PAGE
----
WASHINGTON — Wrapped in rain gear, carrying umbrellas and draped in plastic ponchos, almost 57,000 volunteers gathered Saturday morning for the Wreaths Across America event at Arlington National Cemetery.
Some volunteers, carrying multiple wreaths, walked purposefully toward the graves of family members or fallen comrades. And others wandered contemplatively, searching for just the right place.
“I say there’s a story behind every stone,” Wayne Hanson, board chair for Wreaths Across America, said.
At the event’s opening ceremony, Hanson asked volunteers to read the head stones where they were placing wreaths and to say the name out loud.
“There’s a saying: ‘you die twice,” Hanson said. “Once when your heart stops beating and you take that last breath. But, you die a final time when your name is spoken for the very last time.”
Hanson believes many of those honored Saturday might not have had their names spoken aloud since the last Wreaths Across America last year.
At Arlington National Cemetery, 253,000 wreaths were laid. Across the region, 267,000 wreaths were laid, including those placed on graves at the Army’s U.S. Soldiers and Airmen’s Home National Cemetery in Washington, D.C.
National Wreaths Across America day takes place at cemeteries around the U.S. and the globe. In all, 1.8 million graves received wreaths nationally at 1,640 locations on Saturday.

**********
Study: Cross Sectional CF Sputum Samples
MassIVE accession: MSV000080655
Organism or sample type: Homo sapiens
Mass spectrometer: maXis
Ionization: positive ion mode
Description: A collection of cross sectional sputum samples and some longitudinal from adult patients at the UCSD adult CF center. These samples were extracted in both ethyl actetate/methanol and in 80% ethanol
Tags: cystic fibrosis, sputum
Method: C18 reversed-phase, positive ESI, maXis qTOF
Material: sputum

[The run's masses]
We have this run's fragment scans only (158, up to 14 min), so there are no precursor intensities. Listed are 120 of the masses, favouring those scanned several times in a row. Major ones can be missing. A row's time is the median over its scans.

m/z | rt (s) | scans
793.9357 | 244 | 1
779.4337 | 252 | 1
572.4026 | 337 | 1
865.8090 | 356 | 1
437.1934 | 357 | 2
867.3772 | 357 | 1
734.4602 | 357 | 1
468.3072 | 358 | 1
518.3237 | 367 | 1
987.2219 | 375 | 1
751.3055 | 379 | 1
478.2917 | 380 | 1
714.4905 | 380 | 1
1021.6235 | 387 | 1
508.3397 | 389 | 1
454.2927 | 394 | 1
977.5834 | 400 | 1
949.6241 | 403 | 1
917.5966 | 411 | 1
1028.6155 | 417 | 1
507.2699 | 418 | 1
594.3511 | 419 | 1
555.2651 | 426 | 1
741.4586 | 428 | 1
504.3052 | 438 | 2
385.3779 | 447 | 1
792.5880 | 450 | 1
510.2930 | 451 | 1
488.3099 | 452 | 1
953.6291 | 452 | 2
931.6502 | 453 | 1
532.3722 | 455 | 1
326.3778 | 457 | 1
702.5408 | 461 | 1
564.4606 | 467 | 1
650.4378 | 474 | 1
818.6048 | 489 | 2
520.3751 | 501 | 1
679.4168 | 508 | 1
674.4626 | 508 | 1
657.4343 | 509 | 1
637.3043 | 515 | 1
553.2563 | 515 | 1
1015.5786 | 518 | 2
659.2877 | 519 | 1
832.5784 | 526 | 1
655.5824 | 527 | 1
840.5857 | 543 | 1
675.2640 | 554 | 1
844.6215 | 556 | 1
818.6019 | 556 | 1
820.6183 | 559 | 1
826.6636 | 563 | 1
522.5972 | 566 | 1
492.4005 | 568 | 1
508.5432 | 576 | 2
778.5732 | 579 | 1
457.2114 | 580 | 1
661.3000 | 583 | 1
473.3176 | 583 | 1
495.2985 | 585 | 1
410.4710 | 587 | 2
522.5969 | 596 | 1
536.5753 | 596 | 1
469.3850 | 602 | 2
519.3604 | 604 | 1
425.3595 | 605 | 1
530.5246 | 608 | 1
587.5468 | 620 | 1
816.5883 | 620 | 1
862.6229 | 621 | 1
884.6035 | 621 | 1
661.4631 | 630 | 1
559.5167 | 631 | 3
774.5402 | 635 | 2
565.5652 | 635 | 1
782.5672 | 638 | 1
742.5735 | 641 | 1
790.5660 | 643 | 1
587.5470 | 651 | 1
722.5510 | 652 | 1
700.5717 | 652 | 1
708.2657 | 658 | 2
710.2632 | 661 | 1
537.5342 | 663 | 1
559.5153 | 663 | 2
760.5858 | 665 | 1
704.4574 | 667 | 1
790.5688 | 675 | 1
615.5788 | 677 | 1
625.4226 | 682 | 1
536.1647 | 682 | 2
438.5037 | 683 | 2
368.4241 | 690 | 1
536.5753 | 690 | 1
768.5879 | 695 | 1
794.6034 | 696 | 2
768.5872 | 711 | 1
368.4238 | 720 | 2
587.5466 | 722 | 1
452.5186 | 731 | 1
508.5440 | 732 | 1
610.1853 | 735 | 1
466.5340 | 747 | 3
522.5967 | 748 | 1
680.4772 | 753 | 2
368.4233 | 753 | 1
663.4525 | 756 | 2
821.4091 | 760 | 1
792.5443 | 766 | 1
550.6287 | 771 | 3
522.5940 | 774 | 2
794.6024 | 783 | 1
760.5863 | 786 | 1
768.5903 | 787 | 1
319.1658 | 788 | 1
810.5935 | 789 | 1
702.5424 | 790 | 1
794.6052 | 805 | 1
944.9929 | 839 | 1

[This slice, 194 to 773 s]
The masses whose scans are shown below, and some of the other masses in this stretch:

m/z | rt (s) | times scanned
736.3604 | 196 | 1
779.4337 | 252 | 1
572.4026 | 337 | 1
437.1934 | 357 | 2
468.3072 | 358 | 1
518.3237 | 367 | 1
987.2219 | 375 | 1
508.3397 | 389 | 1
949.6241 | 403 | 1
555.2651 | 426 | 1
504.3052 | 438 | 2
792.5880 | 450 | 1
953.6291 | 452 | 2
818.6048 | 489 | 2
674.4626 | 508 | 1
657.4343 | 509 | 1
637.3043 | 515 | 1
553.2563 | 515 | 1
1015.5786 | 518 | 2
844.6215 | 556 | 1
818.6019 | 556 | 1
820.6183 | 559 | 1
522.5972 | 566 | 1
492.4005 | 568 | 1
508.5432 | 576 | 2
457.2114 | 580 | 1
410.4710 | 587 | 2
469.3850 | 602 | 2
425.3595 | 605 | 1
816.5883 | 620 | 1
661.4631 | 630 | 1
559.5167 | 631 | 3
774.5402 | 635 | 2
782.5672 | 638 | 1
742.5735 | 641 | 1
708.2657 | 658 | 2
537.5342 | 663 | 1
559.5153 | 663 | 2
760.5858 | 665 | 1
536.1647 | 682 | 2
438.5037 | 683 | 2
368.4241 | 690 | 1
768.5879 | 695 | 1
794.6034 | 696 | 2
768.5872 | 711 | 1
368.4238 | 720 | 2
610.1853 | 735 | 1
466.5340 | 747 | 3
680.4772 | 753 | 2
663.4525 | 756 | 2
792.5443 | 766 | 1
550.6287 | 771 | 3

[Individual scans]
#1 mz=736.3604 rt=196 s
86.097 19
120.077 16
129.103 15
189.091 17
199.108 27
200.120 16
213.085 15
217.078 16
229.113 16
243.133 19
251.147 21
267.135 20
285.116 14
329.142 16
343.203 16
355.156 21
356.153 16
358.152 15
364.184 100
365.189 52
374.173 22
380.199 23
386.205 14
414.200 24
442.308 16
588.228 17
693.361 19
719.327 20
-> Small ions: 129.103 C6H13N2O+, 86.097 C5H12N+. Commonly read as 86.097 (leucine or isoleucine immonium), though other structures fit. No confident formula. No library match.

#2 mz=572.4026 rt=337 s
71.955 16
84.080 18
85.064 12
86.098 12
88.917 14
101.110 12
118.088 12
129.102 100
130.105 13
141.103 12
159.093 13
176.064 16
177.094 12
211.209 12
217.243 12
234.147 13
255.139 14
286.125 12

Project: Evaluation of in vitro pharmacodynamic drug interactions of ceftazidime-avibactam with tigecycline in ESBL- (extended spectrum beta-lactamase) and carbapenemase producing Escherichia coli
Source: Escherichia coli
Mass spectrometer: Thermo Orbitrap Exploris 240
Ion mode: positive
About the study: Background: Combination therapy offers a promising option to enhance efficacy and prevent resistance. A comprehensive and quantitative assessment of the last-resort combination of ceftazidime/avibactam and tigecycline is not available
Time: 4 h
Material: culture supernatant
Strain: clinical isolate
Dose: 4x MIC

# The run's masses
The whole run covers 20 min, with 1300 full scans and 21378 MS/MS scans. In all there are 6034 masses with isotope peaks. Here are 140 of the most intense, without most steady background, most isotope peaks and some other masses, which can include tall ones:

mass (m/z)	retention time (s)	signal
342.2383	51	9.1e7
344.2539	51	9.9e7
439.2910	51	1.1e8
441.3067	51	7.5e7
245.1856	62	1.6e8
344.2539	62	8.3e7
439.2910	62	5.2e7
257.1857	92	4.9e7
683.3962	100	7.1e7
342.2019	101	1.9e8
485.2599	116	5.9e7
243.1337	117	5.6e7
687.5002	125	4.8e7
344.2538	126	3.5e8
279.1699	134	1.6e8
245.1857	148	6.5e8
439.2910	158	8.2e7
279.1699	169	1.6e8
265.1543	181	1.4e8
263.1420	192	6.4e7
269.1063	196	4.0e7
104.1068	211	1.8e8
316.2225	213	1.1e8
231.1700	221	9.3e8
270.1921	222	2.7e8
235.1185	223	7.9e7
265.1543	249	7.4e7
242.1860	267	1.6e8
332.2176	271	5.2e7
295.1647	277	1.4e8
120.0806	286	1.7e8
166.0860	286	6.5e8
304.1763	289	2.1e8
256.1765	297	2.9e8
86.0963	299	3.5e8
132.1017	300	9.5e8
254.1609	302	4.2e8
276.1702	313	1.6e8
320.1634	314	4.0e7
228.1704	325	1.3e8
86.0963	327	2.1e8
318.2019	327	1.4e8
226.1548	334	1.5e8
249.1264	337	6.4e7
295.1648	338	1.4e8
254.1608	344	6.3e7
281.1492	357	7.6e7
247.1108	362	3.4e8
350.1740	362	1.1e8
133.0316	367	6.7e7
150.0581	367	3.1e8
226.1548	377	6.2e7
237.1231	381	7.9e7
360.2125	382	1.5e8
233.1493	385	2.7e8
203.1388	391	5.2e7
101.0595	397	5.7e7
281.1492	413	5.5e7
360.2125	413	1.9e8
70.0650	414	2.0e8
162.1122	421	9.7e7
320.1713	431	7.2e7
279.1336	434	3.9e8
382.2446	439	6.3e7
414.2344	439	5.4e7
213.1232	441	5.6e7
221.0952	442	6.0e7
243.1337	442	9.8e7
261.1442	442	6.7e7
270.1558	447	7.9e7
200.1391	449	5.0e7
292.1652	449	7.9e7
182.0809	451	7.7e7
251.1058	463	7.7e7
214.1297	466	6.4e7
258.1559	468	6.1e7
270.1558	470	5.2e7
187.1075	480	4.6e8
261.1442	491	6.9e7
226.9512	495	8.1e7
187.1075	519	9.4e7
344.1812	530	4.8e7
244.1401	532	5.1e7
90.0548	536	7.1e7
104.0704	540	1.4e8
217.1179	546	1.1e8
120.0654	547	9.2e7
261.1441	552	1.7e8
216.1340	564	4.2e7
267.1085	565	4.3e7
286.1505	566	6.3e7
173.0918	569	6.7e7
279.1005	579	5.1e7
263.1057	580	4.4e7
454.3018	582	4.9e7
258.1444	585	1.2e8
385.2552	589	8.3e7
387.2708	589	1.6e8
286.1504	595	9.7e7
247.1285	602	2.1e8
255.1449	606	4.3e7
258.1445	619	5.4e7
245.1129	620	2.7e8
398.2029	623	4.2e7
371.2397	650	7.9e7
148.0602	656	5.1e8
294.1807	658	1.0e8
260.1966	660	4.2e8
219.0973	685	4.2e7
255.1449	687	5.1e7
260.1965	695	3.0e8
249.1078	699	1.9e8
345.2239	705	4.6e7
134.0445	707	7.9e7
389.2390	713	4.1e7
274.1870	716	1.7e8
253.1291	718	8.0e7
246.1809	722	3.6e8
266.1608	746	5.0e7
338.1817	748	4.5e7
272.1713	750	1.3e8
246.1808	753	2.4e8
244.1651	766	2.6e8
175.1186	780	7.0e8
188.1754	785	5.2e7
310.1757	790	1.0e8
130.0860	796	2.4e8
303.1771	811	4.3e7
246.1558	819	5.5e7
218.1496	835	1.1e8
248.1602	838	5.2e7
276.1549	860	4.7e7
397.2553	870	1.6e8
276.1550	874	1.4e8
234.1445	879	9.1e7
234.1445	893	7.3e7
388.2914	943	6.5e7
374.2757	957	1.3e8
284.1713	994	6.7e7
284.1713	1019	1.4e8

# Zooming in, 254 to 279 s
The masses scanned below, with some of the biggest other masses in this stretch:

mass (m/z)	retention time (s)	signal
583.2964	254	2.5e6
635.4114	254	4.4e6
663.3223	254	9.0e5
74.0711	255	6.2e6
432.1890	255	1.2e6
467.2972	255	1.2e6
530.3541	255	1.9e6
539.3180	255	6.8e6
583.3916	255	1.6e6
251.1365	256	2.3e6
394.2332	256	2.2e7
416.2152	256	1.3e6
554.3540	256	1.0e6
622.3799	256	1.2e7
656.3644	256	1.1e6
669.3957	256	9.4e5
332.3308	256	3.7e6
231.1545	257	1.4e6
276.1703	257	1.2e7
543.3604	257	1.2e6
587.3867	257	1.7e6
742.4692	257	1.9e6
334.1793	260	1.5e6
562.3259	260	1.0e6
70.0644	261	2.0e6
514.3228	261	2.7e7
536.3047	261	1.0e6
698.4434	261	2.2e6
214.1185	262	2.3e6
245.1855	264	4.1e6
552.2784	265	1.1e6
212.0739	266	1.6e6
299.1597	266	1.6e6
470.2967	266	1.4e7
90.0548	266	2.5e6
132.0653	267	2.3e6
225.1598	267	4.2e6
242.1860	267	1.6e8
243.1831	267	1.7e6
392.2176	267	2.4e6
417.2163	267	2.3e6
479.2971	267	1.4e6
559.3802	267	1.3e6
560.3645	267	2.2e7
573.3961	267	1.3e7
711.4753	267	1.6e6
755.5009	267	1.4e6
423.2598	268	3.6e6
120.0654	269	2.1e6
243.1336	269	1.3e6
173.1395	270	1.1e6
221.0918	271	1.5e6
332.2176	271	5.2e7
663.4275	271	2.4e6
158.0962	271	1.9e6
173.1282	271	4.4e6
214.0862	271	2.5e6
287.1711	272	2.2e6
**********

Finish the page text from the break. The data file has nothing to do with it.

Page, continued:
After sloshing through puddles, choosing a headstone, carefully placing and arranging wreaths, some people would then salute; some made signs of the cross; and many paused contemplatively.
“As these families, these kids and parents place a wreath on a veterans grave and say their name out loud, they make a connection with their own history, and that’s how we teach,” said Karen Worcester, the executive director for Wreaths Across America. “We take it from being a sea of stones to being a group of individuals who are worthy to be honored and remembered because their sacrifice has given us the freedom that we enjoy.”
The group’s mission is to “Remember, Honor and Teach,” but, Worcester said most important of all is to teach.
“We have to teach our children about the courage and sacrifice of these people,” she said. “What makes them step up. What makes America worth fighting for.”
Watching the Wreaths Across America movement grow over 27 years, its founder now has a new mission in mind.
“The ultimate goal that we have is: we want to place a wreath on every single American veteran’s grave in the world,” Morrill Worcester said. “And there are many overseas. It’s a tall order. We know that.”
But, Karen Worcester, the executive director and Morril’s wife, believes it can happen.
“If he doesn’t get it done, it’s what he wants our kids to do,” Karen Worcester said.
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